General and specific

Burridge v Chief Magistrate [2018] ACTCA 43

An issue in this speeding case was under what provision a delegation of infringement notice functions should be made.  The driver said that, as it was done under a general power and not the specific one8, it was invalid – generalia specialibus9

The majority agreed, noting (at [60]) that ‘specific powers are needed for the exercise of the functions … going beyond the general power of delegation …’  Issues like this one need always to be resolved via purposive principles; in particular, s 15AA10 and hierarchy comments in Project Blue Sky11Burridge illustrates this wider frame of reference and that generalia specialibus is not applied mechanically.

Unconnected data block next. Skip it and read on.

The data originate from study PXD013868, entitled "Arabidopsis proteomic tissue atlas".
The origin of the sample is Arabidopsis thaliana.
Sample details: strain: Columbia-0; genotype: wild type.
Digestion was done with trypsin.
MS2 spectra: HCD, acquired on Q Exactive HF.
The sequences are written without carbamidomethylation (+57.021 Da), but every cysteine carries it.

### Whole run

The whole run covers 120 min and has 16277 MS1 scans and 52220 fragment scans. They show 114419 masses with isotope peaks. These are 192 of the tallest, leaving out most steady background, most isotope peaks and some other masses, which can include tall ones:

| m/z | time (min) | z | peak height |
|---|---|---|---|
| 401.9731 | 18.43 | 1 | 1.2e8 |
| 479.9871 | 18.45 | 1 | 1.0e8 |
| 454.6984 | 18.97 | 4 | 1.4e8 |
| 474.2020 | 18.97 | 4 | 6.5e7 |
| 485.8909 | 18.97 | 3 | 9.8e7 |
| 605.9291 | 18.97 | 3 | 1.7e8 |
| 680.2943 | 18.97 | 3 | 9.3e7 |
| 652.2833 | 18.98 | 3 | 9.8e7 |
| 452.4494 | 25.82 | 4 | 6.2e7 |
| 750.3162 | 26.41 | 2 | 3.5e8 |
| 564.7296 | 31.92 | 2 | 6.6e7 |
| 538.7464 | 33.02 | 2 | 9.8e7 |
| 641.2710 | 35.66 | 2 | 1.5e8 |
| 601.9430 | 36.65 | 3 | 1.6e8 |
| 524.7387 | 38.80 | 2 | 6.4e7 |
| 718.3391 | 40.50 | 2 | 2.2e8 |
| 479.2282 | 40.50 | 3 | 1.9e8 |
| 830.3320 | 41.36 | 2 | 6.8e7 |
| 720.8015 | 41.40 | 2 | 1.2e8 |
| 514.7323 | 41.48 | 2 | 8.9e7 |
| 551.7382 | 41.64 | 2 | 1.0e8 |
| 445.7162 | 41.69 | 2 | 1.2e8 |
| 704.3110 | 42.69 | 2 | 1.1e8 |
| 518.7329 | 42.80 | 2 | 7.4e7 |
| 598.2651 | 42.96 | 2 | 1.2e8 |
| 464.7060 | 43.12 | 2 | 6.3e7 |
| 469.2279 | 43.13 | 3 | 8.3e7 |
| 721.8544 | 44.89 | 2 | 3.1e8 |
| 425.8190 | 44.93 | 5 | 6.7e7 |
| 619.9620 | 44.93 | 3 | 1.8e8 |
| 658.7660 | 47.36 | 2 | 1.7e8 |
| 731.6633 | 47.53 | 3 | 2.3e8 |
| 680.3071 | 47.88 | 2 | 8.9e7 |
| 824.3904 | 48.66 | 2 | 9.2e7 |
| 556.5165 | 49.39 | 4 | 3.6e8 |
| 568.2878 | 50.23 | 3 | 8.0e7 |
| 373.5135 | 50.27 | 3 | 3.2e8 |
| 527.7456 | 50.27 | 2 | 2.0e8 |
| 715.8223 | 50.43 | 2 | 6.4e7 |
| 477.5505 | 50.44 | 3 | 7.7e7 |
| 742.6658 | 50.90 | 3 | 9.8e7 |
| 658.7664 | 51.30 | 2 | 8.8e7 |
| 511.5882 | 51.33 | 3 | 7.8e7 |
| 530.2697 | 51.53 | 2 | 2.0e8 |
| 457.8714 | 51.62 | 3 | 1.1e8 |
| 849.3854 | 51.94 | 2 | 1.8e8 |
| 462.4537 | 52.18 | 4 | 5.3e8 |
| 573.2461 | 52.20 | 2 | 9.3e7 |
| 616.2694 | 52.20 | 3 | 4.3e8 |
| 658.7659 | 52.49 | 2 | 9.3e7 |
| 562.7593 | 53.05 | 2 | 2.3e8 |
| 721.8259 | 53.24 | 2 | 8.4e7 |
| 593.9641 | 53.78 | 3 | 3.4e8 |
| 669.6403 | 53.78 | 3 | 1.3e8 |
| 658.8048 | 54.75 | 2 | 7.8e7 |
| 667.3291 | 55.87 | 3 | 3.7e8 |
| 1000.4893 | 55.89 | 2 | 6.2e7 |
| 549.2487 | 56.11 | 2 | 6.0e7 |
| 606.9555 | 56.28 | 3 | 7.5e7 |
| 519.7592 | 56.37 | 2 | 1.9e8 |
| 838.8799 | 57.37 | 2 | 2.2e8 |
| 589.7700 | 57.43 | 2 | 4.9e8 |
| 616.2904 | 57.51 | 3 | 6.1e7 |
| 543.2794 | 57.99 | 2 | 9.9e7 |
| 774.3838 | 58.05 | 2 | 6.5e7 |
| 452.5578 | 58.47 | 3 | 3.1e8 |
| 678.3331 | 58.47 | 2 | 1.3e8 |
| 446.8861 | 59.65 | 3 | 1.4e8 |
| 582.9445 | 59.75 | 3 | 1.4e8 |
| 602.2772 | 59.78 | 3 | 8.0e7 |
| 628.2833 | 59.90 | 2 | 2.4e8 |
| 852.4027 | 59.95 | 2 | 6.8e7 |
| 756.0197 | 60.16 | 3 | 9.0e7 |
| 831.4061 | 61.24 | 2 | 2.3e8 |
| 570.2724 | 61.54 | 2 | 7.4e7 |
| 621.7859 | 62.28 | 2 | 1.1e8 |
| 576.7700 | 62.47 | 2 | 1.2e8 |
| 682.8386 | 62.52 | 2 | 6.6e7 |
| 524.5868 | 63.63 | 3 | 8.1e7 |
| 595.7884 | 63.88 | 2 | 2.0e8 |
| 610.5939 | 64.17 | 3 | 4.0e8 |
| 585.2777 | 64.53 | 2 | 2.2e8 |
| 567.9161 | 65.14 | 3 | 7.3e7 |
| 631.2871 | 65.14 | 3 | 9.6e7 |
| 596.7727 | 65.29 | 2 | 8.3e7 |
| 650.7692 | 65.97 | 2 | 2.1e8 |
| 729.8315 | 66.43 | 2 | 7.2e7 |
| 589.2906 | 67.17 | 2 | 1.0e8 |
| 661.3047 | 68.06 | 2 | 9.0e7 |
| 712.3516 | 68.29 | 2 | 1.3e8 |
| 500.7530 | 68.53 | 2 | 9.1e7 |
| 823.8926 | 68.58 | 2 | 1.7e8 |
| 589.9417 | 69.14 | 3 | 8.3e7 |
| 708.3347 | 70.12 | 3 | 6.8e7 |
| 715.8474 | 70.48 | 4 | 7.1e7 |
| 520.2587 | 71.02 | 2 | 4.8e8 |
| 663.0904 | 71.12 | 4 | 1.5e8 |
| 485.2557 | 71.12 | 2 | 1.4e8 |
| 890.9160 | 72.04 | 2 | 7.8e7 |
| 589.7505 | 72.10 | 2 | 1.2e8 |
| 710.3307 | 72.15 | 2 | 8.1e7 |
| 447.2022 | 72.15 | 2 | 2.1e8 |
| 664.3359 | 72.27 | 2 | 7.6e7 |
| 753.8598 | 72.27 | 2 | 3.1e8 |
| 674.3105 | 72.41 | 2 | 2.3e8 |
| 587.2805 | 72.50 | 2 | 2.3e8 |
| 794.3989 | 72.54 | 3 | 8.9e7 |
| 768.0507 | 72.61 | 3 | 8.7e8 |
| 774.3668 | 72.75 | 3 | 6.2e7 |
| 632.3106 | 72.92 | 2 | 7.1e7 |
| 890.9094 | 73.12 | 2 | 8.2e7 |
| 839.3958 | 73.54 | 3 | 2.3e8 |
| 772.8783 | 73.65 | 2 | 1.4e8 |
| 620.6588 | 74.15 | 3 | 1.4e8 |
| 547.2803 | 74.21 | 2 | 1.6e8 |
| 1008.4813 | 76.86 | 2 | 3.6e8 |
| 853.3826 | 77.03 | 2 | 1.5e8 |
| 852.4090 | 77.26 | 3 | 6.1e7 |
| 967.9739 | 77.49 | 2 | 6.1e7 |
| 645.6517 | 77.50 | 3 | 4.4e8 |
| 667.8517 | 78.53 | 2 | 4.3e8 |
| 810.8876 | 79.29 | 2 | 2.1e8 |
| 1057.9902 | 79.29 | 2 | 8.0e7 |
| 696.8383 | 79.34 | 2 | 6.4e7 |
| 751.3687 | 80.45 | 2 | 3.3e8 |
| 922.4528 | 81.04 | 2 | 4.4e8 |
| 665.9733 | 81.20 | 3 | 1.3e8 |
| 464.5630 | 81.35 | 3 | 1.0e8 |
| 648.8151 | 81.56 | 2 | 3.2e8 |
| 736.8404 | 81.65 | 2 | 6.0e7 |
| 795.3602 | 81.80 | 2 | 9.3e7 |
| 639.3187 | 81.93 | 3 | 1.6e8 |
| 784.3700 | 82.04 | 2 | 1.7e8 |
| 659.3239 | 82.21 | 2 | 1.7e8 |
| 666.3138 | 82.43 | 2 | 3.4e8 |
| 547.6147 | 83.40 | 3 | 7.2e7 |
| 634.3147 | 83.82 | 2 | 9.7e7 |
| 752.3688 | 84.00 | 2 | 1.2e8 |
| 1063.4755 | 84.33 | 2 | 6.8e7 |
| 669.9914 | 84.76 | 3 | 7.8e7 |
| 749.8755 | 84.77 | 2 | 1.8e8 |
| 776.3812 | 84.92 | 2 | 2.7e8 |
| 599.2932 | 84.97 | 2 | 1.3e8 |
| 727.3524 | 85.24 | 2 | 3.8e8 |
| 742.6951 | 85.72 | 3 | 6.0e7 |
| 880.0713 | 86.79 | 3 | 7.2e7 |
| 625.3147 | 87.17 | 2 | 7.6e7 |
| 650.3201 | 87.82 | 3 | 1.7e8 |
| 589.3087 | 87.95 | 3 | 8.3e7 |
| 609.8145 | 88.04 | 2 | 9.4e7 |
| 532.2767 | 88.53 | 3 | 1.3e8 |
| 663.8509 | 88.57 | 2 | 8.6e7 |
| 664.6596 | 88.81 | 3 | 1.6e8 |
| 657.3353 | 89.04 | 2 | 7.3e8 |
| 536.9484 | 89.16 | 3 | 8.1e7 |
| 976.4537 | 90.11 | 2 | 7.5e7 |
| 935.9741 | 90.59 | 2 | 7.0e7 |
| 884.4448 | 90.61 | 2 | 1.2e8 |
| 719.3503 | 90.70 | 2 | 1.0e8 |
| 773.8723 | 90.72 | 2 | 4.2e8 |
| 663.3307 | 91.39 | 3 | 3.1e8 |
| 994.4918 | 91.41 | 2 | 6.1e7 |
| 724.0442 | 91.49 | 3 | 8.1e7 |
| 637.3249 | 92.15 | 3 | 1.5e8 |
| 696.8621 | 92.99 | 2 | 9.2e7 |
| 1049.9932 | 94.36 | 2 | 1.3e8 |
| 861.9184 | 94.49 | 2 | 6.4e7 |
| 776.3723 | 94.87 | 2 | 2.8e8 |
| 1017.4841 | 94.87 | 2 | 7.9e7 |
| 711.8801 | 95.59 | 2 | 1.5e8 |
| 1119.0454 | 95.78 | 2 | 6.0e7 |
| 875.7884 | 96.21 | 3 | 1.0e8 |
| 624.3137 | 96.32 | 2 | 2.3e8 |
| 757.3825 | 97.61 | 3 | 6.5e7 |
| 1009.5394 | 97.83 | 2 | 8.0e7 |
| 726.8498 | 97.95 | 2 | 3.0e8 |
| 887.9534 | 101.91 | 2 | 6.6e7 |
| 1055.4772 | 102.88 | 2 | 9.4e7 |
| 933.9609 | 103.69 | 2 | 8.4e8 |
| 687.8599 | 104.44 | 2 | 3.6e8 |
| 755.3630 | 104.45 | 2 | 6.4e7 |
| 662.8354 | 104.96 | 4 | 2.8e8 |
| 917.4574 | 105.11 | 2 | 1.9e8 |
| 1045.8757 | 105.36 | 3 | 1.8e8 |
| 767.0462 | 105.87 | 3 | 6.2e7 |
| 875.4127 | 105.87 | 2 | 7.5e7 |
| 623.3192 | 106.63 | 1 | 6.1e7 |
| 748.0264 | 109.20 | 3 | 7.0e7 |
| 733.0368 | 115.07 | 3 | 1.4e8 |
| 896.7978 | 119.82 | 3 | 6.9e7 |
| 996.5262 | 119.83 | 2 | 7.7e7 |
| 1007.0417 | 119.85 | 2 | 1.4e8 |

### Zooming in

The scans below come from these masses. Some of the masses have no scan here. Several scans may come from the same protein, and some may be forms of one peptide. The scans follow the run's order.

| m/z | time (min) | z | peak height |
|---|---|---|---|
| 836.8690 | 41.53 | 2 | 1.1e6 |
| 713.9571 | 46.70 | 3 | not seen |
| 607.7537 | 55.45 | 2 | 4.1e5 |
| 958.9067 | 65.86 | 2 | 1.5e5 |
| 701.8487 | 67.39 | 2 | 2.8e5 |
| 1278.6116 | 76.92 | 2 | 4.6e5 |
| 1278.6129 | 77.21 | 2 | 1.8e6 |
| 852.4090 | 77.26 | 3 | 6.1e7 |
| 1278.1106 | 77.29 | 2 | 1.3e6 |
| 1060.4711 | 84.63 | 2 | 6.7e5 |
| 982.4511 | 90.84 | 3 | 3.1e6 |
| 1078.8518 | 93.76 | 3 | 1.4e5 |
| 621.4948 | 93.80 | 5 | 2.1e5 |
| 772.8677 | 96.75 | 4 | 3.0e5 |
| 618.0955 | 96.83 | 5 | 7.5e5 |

This case is from Episode 42 of interpretationNOW!


8 ss 18 & 54 of the Road Transport (General) Act 1999 (ACT) respectively.

9 Pearce & Geddes (at [4.40]), Episode 14.

10 s 15AA of the Acts Interpretation Act 1901.

11 Project Blue Sky [1998] HCA 28 (at [70]), Episode 1.